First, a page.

The first thing to do about a Honey Bee Swarm in Reynoldsburg is to avoid it if at all possible. Do not throw sticks at it, or try to knock it down, because that will only serve to aggravate the bees. That will get people or pets stung because the bees will feel threatened. There is really no reason to panic because the bees are only searching for a new home. If a suitable place is not found, the entire swarm will move on within a day or two. If the swarm begins to build a nest in, or close to a home, it will have to be removed.
In addition to presenting the possibility of family members or pets getting a bee sting on occasion, the nest can cause damage to the building. Insulation can be damaged in the area, for example, and create deterioration of adjoining insulation. The production of honey will attract other pests, such as termites, rodents, and squirrels. The nest can also interfere with electrical wiring, roofing seals, gutters, or siding. If a Honey Bee Swarm in Reynoldsburg needs to be removed, it has to be done professionally. Spraying pesticides, squirting water from the hose, or climbing up on a ladder to personally remove a nest is not safe or effective.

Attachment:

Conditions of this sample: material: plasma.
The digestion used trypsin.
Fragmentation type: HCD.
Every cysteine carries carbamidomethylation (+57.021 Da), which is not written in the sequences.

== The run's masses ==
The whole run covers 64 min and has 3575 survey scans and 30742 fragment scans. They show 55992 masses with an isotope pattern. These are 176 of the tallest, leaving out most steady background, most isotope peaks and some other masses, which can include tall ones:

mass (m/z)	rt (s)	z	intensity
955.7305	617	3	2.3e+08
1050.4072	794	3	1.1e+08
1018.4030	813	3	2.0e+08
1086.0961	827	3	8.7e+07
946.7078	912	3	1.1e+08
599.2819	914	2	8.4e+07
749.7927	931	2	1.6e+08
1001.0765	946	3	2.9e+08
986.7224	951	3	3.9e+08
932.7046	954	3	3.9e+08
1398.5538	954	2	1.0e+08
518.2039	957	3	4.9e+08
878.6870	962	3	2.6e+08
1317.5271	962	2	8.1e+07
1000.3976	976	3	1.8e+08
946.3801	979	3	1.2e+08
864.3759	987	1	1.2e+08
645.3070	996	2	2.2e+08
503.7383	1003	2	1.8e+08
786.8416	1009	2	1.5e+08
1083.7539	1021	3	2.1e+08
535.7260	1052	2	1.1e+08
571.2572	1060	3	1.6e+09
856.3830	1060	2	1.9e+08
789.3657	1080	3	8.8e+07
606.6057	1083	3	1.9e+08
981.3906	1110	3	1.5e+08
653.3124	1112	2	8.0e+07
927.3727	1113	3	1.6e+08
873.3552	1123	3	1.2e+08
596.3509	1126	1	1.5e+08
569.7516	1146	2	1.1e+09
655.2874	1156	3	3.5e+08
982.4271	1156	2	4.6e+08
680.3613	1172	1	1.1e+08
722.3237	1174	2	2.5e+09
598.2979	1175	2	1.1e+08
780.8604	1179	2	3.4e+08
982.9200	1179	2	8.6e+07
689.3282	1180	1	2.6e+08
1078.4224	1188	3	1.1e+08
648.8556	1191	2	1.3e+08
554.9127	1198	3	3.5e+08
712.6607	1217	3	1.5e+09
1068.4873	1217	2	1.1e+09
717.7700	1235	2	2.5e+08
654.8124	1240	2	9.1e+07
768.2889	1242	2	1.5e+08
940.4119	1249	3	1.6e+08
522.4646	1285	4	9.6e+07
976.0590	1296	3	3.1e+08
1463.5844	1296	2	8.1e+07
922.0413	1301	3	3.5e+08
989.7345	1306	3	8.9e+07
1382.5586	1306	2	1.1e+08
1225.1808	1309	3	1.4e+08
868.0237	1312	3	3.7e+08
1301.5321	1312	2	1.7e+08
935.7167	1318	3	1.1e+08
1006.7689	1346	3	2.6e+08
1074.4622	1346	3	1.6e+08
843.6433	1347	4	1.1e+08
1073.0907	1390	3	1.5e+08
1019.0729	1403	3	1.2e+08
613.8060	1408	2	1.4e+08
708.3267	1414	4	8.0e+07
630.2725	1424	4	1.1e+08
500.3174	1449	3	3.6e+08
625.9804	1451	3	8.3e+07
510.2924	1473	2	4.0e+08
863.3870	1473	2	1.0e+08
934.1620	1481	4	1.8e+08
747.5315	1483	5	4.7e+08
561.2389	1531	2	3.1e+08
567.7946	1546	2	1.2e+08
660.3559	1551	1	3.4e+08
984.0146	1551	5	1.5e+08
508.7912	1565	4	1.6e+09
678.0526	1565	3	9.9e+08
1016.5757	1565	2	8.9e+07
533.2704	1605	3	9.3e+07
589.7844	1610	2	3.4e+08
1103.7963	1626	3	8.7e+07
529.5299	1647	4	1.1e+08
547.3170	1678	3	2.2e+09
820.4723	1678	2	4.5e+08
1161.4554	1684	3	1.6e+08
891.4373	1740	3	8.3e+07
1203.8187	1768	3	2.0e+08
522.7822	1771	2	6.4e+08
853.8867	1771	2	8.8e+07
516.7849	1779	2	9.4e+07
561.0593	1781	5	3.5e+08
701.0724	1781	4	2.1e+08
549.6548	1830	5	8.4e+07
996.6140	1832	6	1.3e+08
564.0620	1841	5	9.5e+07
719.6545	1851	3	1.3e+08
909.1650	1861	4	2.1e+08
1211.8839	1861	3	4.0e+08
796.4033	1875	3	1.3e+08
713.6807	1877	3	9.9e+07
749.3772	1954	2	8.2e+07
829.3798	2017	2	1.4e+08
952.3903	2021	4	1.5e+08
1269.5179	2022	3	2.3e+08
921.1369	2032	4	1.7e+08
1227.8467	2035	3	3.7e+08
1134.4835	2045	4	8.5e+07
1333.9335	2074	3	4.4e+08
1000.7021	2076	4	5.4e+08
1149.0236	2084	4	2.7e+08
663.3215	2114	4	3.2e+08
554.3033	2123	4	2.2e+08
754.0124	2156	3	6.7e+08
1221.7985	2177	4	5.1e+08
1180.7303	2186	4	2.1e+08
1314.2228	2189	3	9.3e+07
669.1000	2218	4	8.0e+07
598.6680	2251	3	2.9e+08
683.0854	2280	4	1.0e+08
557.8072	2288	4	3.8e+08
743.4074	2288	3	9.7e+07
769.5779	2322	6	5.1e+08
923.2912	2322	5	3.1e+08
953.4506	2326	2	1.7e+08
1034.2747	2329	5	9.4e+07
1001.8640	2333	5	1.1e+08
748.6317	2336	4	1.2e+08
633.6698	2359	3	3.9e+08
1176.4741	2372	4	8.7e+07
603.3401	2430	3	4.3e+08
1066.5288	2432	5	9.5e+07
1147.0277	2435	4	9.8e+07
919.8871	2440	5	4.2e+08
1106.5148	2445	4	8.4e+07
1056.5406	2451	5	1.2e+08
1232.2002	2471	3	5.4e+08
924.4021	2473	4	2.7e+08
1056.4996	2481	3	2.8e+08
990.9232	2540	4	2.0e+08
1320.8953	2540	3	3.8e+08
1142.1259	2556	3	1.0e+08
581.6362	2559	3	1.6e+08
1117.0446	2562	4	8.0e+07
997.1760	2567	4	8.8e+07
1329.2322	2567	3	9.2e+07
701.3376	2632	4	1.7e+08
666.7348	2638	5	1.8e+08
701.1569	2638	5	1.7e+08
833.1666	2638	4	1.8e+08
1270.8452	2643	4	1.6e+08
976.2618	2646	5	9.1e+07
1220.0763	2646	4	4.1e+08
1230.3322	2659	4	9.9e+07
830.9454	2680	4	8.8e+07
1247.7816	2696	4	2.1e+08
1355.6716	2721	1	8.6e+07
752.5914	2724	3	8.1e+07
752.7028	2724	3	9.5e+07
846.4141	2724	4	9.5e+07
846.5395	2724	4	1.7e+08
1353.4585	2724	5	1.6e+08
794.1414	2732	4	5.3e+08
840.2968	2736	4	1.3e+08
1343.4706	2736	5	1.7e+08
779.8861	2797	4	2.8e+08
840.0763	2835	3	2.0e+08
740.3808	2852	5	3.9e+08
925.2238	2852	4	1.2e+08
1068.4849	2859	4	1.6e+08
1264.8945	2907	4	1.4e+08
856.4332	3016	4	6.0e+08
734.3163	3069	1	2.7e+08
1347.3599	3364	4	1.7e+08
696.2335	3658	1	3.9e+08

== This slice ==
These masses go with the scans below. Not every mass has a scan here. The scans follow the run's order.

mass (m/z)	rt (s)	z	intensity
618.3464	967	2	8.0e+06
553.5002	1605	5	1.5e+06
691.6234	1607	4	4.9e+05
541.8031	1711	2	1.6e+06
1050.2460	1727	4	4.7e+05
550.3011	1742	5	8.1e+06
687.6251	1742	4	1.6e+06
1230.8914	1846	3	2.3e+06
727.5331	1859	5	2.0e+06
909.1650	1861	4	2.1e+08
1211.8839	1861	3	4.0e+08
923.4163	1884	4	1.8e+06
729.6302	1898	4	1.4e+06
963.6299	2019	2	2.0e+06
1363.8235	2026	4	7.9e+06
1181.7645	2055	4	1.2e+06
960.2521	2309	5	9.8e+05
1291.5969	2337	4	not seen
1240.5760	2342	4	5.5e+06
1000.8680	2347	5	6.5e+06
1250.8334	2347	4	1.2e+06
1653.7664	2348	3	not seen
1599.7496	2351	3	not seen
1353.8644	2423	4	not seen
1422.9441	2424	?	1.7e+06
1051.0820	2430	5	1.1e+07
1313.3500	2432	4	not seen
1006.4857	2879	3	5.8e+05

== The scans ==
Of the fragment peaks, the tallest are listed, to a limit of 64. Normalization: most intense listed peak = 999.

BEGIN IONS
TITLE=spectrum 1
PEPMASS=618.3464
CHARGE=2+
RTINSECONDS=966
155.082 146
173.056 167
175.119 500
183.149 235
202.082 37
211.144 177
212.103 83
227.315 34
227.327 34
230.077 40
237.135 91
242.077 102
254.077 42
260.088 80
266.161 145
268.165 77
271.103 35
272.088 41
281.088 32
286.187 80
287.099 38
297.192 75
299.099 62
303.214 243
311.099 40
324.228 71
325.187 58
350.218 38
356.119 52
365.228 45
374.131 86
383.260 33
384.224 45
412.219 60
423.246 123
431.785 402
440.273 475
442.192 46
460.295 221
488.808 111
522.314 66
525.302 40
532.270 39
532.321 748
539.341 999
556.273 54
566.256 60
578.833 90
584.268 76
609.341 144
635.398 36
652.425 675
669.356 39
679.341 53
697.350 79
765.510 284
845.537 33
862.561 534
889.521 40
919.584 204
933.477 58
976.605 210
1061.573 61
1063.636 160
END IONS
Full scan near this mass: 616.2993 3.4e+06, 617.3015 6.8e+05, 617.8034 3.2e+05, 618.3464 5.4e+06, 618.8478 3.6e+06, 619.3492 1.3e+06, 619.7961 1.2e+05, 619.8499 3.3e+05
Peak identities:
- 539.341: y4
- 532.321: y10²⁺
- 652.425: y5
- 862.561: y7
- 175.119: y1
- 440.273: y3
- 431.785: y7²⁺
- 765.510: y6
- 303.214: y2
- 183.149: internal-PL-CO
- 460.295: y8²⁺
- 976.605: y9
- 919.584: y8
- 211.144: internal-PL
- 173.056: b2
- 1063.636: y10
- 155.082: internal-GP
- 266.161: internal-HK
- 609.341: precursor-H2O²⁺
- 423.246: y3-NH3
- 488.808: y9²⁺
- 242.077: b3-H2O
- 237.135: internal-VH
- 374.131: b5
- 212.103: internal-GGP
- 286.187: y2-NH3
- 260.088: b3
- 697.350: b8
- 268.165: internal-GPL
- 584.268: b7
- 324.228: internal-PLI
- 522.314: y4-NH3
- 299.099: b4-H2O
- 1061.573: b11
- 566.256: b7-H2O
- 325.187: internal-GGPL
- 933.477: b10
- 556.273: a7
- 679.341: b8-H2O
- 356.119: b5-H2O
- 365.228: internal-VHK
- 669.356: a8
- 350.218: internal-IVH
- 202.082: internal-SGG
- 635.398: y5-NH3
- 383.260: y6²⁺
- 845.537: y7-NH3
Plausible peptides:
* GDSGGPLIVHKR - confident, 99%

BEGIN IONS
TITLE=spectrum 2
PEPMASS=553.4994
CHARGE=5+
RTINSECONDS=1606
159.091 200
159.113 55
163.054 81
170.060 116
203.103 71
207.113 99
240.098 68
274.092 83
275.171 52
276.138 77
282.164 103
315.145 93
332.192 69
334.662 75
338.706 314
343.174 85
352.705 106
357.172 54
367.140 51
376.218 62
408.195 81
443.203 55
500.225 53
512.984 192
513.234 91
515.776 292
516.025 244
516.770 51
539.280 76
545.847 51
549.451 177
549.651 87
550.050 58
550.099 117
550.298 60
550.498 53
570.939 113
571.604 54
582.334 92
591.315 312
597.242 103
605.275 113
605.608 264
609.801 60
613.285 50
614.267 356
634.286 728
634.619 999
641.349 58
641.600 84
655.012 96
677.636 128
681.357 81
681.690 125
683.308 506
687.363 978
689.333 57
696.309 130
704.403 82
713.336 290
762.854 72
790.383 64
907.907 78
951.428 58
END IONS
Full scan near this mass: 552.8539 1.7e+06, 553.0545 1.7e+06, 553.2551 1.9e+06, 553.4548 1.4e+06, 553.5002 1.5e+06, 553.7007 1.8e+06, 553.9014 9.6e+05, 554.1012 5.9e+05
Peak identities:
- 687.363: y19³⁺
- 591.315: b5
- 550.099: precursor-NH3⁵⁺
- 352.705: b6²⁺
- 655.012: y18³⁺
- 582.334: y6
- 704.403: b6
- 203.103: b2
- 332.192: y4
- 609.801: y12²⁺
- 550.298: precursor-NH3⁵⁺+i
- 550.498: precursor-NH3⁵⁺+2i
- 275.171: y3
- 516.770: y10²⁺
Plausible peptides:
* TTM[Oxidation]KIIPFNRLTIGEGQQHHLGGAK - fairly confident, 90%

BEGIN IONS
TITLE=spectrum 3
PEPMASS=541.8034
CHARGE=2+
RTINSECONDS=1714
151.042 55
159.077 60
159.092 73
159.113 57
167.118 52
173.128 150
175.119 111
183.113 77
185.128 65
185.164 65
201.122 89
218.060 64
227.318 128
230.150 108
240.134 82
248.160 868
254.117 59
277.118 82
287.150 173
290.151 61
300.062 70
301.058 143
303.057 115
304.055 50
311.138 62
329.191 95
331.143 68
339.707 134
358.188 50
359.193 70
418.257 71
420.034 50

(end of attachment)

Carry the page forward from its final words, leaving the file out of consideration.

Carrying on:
When a nest has to be removed, it is time to Contact Your Ohio Wildlife Pro for expert advice, humane techniques, and affordable rates. Experienced technicians, who are nationally certified wildlife control professionals, can assess the situation, discuss solutions, and put a plan in place to quickly remove the bees. Once the nest has been removed, a check for damage and insulation compaction can be completed in the attic or crawl space. Clean out, repair, and re-insulation service are also offered.
Bee swarms and nuisance animals, such as raccoons, skunks, and fox, are becoming more of a problem in residential areas due to an increase in population and urbanization, a decrease in hunting and trapping, and changes in land uses. Animals are trying to find food, shelter, and warmth. Humane traps are used to keep people and property safe, as well as to facilitate the relocation of the animals into less populated areas.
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